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Bulletin-60—Geology and Mineral Deposits of the Northern Big Burro Mountains and Redrock area, Grant County, New Mexico

By C. H. Hewitt, 1959, 151 pp, 10 tables, 3 figs., 13 plates, 1 index.

The northern Big Burro Mountains-Redrock area, part of the Basin and Range province, is in Grant County, southwestern NM. Precambrian metamorphic and igneous rocks underlie the northwest-trending mountains; Pliocene Gila conglomerate and younger, unconsolidated gravels underlie the desert basin southwest of the mountains. North-dipping, Upper Cretaceous Beartooth quartzite and Colorado shale beds and early- to middle-Tertiary quartz latite-rhyolite flows cover the northern end of the mountains. Laramide and post-Laramide stocks and dikes have been intruded into Precambrian, Cretaceous, and early-Tertiary rocks.

The Precambrian metamorphic rocks include an older Bullard Peak series and a younger Ash Creek series, both of which occur as xenoliths and roof pendants in the Burro Mountains batholith. The Bullard Peak series is made up of interlayered quartz-feldspar gneiss, biotite gneiss, mica schists, hornblende gneiss, and amphibolite that were formed by dynamic metamorphism of argillaceous feldspathic sandstone, calcareous argillaceous siltstone, shale, and dolomitic shale. These source sediments were intruded by diabase and leucogranite that were metamorphosed to hornblende gneiss and granite gneiss along with the sediments prior to the deposition and metamorphism of the Ash Creek rocks.

The Ash Creek series was derived from a sequence of shales, quartzose shale, feldspathic argillaceous sandstone, dolomitic sandstone, and siliceous dolomite that were first subjected to mild regional metamorphism, and then to three periods of contact metamorphism successively by anorthosite, diabase, and the Burro Mountains granite. The intrusion of diabase was primarily responsible for the formation of sericite phyllite; andalusite-sericite schist; cordierite, andalusite, and biotite hornfelses; diopside quartzite; and several varieties of serpentine-carbonate rocks.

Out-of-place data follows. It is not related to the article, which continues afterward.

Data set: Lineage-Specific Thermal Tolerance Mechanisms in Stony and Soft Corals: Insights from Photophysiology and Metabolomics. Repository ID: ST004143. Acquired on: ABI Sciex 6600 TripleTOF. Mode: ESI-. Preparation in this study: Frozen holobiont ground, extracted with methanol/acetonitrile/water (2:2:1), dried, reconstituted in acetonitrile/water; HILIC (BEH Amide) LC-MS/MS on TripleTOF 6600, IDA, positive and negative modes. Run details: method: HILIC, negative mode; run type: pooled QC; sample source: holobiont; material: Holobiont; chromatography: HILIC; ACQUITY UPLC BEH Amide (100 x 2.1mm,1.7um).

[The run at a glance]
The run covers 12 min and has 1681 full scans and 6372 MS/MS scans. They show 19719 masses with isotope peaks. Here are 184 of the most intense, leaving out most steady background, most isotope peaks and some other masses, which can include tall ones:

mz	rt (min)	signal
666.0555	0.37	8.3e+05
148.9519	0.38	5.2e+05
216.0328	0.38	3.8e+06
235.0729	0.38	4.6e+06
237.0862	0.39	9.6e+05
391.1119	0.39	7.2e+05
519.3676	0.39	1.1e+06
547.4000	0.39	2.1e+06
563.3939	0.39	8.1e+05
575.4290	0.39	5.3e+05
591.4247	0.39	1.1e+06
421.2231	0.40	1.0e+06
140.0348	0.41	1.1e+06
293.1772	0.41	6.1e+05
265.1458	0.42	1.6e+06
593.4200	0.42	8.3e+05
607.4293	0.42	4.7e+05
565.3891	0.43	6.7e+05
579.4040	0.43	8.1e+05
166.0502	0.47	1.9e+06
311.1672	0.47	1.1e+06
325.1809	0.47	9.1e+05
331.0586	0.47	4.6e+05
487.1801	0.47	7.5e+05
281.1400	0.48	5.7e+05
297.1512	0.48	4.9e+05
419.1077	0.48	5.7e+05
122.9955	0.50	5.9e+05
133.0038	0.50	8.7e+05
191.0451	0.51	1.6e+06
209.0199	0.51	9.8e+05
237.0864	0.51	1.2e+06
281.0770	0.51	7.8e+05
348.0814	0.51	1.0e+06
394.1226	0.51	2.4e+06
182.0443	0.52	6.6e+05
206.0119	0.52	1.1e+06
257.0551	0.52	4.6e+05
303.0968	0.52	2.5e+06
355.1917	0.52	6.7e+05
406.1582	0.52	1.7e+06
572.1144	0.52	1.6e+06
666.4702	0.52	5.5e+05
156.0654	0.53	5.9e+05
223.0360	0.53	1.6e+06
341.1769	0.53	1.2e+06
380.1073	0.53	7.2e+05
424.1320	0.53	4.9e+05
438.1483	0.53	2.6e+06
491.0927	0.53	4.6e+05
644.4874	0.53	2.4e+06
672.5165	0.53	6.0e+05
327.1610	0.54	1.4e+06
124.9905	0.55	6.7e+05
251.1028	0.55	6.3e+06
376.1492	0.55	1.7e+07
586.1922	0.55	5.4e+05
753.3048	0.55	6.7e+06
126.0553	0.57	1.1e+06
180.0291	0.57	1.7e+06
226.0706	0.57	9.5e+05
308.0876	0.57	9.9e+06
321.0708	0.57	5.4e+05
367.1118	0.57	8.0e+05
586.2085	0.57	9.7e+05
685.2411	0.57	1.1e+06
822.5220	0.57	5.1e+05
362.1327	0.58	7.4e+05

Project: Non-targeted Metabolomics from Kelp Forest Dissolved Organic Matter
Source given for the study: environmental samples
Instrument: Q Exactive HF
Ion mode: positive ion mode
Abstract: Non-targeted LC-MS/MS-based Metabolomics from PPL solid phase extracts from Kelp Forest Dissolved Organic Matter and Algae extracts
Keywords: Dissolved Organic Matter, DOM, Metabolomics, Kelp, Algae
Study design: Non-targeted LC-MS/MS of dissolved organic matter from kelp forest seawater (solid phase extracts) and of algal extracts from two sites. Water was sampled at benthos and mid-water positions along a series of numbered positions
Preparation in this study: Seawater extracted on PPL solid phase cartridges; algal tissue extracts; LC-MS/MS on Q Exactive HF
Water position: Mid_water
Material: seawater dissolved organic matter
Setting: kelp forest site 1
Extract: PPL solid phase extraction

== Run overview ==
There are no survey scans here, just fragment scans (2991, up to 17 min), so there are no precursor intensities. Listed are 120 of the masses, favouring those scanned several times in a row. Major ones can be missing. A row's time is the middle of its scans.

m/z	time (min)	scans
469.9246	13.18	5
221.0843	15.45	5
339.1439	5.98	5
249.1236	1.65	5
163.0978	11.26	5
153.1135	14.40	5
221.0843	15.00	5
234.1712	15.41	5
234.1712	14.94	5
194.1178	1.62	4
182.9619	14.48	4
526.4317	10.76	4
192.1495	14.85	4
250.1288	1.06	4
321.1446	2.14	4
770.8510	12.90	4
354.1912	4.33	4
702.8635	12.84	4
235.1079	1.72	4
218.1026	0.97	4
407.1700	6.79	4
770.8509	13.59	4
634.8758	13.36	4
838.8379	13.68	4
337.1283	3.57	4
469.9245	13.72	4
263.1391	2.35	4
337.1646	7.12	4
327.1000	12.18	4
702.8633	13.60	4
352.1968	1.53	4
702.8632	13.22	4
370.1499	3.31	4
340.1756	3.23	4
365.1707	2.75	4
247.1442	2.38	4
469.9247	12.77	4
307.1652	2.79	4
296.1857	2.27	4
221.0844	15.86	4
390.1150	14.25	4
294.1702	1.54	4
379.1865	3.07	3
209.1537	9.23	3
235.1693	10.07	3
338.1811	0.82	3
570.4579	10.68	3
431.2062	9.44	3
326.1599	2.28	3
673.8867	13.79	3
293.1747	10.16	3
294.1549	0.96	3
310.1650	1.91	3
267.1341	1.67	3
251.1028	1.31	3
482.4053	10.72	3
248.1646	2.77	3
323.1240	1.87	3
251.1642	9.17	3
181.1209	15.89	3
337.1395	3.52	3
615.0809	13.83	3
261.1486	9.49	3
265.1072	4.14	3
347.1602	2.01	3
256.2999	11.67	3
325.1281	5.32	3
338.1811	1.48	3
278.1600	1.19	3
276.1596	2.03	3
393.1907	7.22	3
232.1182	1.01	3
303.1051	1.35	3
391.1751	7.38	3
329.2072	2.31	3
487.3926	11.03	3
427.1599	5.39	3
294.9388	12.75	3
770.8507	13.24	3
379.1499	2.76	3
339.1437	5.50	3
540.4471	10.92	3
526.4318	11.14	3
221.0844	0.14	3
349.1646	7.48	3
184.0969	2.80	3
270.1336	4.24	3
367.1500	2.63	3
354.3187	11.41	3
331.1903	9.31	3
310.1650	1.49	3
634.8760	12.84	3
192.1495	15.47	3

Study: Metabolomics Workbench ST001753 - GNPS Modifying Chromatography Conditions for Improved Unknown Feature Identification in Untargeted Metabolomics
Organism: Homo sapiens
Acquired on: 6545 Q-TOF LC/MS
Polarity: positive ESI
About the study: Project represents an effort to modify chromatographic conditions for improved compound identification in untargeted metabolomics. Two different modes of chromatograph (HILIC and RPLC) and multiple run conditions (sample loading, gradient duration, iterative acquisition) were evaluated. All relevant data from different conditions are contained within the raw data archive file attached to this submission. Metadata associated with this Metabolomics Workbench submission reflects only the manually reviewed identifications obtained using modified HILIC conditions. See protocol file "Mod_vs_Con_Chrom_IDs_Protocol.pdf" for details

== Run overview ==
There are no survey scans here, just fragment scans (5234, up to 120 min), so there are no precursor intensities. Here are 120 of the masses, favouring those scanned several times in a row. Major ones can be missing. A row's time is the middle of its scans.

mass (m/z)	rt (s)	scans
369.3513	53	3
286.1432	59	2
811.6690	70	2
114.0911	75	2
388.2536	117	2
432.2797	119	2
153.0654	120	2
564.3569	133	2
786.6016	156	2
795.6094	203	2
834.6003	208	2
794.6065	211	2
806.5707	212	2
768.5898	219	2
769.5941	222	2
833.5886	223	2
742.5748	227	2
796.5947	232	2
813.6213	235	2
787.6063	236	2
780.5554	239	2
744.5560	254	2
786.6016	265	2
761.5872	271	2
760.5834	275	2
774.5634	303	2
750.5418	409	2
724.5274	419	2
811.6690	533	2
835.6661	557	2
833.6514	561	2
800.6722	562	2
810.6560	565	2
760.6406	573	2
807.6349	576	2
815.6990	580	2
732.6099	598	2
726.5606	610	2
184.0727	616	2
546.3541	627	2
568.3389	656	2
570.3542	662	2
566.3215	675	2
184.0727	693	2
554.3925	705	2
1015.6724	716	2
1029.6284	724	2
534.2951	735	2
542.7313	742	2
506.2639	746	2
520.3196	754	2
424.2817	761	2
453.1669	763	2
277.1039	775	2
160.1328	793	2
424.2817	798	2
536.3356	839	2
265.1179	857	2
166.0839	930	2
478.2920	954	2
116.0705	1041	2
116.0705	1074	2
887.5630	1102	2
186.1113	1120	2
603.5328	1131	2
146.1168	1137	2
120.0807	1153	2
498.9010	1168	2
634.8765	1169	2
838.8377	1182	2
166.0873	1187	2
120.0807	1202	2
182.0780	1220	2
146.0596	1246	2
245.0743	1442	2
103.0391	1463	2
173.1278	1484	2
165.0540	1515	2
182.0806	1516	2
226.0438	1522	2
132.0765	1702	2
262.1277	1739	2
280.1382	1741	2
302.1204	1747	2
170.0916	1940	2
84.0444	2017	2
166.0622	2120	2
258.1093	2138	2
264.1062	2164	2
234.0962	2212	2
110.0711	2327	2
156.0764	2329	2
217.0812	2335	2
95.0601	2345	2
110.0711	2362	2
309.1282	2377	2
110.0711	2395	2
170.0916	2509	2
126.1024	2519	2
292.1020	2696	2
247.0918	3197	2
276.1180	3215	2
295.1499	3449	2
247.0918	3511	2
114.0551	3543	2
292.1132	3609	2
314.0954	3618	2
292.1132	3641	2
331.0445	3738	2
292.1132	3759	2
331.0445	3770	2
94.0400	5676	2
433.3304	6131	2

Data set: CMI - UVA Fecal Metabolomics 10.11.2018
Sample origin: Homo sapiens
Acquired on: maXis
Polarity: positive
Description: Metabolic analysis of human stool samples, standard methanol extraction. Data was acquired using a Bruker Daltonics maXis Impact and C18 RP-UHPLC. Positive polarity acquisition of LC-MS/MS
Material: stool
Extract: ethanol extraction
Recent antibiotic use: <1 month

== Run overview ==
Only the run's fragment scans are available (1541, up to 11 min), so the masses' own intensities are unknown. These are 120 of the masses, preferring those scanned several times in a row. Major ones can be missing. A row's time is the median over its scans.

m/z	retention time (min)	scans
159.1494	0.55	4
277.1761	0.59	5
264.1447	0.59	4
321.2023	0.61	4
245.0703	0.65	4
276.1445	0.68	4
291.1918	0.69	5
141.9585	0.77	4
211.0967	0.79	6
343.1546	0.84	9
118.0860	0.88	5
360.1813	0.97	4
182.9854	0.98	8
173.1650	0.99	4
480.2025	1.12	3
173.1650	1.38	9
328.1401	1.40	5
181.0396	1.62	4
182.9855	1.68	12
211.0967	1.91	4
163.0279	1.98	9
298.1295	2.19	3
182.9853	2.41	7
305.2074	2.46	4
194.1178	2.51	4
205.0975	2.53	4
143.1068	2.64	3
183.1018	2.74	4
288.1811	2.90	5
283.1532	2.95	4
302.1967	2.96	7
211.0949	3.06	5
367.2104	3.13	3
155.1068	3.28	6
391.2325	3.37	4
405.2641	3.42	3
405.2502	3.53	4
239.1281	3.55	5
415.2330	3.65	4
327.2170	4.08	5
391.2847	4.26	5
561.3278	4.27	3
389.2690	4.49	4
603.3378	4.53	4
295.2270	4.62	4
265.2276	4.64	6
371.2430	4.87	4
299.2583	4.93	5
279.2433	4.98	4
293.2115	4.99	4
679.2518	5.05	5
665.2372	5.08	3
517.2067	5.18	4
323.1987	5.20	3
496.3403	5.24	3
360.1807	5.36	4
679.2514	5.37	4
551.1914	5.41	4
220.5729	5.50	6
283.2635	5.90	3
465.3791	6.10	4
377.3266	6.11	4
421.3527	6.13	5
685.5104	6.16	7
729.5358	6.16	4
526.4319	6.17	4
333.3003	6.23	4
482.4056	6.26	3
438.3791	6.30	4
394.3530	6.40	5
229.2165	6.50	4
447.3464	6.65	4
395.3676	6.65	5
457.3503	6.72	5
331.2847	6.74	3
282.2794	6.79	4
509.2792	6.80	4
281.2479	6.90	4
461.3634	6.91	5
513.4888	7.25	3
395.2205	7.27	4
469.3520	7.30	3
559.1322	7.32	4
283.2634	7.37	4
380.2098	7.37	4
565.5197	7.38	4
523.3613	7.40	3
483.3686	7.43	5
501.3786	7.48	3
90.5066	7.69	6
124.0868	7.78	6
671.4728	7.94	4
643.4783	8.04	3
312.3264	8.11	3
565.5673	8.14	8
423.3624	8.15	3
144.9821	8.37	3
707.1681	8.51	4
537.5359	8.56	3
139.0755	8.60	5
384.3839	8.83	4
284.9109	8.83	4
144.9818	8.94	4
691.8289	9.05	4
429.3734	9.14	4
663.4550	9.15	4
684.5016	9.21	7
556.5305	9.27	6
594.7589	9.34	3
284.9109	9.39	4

Intrusion of the Burro Mountains batholith resulted in the development of metasomatic muscovite, microcline, and sillimanite and, by lit-par-lit injection, converted part of the Bullard Peak hornblende gneiss and biotite schist to migmatite. Part of one migmatized hornblende gneiss xenolith contains orbicules. The granite enclosed mixed xenoliths of Ash Creek metasediments and diabase and converted the latter to metadiabase. The complex batholith is made up of several varieties of granite and lesser amounts of tonalite, granodiorite, pegmatite, and aplite.

Bullard Peak rocks have a well-developed bedding foliation; lineation is minor. Local contortions and minor folds appear on northeast-trending major folds. The Ash Creek rocks are poorly foliated and not folded. Northwest- and northeast-striking normal faults of post-Upper Cretaceous age, which are partly controlled by Precambrian structures, are the dominant structural features. Dikes of diabase, andesite, monzonite porphyry, rhyolite and rhyolite porphyry, and basalt of Laramide and post-Laramide age have been localized by northeast- northwest-, west-, and north-trending faults and shears.

Uplift of the Big Burro Mountains by means of faulting along northwesterly faults and along northeasterly cross faults began in Late-Cretaceous/early-Tertiary time. The Gila conglomerate formed by the merging of fanglomerates on the mountain flanks. Continued uplift and a change to an arid climate in late-Tertiary/Quaternary time resulted in sedimentation on the western mountain flank, dissection of Gila conglomerate, and deposition of Bajada and Bolson deposits in the basin to the southwest.

Precambrian metamorphic deposits of serpentinite, asbestos, and magnetite in the Ash Creek rocks are of mineralogical significance only. Laramide and post-Laramide hydrothermal veins related to stocks and dikes of intermediate composition contain fluorite and manganese oxides, as well as minerals containing W, Cu, Pb, Zn, Ag, and U. Over a million dollars in silver and several thousand tons of fluorite have been produced from the area. Significant production in the future is dependent upon the discovery of new ore bodies or extensions of deposits already known.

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